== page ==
In Laudato Si’, Pope Francis writes: ‘There can be no renewal of our relationship with nature without a renewal of humanity itself. There can be no ecology without an adequate anthropology’ (§118). Arguably this is what makes Pope Francis’ approach to ecology different from other modern forms of environmentalism: at its heart, there is an abiding respect for the value and dignity of human life, from conception to natural death.

One of the primary reasons why ecology is important, he argues, is because the debasement of the natural world inevitably results in the debasement of human life (§5). Ecological movements that do not value human life and happily justify experimentation on living embryos, for instance, do not have the moral credibility or ethical principles necessary to deal with the real problem (§136).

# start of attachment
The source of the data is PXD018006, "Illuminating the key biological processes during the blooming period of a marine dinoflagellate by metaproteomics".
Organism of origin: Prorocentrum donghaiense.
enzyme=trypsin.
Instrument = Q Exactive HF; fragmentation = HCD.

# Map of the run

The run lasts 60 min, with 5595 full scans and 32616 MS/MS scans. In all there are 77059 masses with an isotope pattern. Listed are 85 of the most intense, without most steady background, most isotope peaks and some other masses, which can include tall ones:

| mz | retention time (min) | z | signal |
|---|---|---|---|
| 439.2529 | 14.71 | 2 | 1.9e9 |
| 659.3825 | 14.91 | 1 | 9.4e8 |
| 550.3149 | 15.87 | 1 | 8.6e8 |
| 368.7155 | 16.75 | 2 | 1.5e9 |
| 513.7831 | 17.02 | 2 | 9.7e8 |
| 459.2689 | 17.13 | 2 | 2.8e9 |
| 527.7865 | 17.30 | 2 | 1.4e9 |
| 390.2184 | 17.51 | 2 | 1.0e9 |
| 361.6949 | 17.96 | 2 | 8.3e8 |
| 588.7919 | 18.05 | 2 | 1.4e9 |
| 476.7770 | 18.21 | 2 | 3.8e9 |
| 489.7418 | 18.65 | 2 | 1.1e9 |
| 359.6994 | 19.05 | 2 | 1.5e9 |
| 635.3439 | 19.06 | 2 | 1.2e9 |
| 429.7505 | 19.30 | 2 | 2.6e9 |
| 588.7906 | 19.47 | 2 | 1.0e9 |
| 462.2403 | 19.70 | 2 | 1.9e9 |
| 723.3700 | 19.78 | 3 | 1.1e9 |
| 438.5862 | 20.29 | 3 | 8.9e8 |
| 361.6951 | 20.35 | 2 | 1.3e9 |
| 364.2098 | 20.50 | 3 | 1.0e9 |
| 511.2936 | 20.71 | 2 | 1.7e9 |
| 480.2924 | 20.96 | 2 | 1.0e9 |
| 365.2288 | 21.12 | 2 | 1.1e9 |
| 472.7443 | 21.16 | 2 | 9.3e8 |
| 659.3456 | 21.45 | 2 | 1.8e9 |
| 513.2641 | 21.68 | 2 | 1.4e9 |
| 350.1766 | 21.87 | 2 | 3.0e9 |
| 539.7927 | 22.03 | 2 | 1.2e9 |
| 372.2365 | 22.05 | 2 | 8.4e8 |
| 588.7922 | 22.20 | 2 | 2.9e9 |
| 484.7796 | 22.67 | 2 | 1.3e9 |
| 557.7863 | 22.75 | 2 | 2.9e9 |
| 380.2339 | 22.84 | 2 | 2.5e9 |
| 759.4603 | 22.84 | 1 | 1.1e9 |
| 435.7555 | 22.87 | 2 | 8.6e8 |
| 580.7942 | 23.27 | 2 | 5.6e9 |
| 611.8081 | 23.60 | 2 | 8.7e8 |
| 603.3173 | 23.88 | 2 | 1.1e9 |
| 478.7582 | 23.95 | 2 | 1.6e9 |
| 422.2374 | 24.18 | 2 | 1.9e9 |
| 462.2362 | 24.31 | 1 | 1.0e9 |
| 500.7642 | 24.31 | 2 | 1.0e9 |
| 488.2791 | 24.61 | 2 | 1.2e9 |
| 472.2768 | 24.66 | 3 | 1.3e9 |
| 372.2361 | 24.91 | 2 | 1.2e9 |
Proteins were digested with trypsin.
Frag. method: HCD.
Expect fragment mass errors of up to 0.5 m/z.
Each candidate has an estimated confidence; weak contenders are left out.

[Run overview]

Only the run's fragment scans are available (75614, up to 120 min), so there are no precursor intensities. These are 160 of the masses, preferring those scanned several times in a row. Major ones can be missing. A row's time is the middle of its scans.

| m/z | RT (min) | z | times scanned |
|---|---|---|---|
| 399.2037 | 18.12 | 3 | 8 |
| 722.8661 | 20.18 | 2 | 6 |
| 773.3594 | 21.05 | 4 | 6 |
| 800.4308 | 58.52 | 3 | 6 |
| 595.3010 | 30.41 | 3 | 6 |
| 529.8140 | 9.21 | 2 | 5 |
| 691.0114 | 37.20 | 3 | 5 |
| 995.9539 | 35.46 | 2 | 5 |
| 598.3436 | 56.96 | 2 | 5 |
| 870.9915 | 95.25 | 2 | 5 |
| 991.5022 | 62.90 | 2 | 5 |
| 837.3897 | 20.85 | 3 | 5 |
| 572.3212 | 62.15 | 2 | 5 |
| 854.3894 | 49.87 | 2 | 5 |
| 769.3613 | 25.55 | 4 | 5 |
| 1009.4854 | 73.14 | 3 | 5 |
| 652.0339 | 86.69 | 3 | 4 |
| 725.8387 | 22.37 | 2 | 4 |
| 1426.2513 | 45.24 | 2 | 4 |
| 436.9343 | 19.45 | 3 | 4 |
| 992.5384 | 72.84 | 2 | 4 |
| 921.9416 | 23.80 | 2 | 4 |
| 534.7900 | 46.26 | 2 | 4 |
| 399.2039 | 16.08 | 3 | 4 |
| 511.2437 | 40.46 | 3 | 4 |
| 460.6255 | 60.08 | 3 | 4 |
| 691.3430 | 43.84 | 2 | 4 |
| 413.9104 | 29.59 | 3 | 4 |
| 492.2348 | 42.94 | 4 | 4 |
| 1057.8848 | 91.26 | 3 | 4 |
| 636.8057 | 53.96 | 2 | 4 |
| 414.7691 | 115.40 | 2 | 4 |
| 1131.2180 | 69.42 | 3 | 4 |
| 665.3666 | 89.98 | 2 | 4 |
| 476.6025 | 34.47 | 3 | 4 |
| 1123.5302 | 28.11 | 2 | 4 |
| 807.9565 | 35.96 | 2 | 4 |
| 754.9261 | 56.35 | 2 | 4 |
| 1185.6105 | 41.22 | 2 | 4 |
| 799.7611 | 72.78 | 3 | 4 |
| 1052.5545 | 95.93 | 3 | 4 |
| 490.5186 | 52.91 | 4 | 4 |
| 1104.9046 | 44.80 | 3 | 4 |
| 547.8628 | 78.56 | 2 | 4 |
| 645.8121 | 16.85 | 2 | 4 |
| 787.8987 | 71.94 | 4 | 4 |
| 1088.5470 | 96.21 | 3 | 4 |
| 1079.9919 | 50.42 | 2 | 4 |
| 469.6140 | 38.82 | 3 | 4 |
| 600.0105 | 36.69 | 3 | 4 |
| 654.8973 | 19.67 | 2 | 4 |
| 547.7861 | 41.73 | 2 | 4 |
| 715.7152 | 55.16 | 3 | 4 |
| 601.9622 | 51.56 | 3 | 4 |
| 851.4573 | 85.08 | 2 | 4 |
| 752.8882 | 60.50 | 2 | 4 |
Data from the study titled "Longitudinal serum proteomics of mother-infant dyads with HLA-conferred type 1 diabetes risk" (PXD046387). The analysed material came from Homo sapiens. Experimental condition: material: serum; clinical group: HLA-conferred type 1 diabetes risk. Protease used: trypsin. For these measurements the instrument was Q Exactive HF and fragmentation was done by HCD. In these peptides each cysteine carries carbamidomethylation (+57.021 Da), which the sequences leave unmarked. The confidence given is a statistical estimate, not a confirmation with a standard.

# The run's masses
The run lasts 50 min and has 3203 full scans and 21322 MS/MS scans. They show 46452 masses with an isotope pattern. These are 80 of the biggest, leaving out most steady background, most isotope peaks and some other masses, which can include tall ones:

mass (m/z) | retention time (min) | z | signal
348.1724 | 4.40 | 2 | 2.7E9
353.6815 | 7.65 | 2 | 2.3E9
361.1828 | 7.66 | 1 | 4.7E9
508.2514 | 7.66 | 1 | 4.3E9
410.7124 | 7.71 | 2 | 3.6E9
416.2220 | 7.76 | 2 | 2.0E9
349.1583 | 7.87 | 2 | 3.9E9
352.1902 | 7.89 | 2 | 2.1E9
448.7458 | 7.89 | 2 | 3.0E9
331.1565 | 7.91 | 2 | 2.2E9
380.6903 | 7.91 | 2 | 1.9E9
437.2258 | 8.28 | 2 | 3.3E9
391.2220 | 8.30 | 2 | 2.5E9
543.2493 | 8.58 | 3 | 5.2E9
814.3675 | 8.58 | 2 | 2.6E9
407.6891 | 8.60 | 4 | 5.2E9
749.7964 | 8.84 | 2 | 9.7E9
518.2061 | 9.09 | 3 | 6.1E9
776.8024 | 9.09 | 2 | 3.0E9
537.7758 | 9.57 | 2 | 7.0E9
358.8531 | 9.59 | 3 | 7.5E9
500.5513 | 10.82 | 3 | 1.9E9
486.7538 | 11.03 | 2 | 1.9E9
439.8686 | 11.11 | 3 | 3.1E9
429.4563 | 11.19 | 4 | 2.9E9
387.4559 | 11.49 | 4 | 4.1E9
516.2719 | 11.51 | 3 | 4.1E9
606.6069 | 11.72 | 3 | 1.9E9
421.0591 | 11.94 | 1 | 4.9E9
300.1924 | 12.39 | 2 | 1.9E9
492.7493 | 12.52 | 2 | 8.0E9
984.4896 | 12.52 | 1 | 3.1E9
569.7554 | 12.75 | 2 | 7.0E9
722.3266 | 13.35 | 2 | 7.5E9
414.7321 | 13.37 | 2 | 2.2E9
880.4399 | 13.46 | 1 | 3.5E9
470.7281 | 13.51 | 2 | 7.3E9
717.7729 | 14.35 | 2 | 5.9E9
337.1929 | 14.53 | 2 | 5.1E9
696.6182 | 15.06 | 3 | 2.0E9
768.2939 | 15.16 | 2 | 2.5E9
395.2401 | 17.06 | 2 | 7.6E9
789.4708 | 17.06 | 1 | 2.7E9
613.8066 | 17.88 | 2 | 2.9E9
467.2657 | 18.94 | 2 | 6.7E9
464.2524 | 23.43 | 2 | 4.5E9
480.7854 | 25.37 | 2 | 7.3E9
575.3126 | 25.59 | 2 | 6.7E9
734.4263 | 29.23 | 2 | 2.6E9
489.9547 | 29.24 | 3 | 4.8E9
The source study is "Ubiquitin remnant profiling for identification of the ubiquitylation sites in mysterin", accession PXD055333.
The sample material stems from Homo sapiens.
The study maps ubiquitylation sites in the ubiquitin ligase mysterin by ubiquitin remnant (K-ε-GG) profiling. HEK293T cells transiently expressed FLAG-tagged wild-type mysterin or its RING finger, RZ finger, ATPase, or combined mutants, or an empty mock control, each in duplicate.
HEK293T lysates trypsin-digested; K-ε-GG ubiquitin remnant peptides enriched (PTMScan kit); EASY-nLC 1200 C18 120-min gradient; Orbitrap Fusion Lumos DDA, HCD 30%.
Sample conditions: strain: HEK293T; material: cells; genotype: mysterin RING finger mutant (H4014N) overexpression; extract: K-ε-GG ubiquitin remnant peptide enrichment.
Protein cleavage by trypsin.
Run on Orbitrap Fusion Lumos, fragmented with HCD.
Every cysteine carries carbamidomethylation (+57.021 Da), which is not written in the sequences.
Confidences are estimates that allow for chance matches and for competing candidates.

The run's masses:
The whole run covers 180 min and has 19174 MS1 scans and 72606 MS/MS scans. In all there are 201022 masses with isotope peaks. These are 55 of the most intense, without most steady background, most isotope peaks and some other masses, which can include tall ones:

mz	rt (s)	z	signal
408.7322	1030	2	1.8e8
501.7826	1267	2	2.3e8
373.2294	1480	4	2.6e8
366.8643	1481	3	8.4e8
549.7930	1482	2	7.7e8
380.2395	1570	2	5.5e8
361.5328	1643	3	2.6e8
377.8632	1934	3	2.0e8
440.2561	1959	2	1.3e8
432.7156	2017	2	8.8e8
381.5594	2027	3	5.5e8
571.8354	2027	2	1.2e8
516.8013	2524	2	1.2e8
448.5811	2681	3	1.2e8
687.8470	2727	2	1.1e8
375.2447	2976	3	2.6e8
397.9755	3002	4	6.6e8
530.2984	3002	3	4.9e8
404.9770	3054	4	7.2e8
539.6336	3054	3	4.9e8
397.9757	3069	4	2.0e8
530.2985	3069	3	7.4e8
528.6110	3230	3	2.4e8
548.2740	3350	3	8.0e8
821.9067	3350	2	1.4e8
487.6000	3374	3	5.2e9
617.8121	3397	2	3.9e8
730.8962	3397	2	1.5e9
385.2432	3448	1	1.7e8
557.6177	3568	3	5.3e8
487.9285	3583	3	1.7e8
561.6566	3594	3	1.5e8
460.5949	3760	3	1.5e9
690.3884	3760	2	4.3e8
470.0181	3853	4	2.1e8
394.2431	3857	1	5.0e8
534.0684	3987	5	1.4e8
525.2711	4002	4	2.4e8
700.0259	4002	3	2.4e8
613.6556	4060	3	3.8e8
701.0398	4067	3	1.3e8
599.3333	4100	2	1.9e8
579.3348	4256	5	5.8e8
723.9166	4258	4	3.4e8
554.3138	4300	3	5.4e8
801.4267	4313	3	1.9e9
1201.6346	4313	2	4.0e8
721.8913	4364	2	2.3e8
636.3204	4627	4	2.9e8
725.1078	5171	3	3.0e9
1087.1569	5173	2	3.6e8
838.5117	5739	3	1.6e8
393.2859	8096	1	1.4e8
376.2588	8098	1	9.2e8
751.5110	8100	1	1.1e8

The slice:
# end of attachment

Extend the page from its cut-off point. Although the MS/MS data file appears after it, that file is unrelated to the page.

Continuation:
The real problem is the way in which humanity has allowed its understanding of itself to be shaped by the power of technology. Pope Francis refers to it as a globalised “technocratic paradigm”. Let’s break this idea down.

Technology and Power

The development of technology has inarguably benefited humanity as a whole. So many of the advances in medicine, engineering, communications and techno-science have improved the quality of human life and eased the burden under which people have languished for millennia. We no longer wait for the earth to give to us but we have the power to adapt the earth to our needs in extraordinary ways (§106). Gratitude for this time in history is not only warranted but necessary.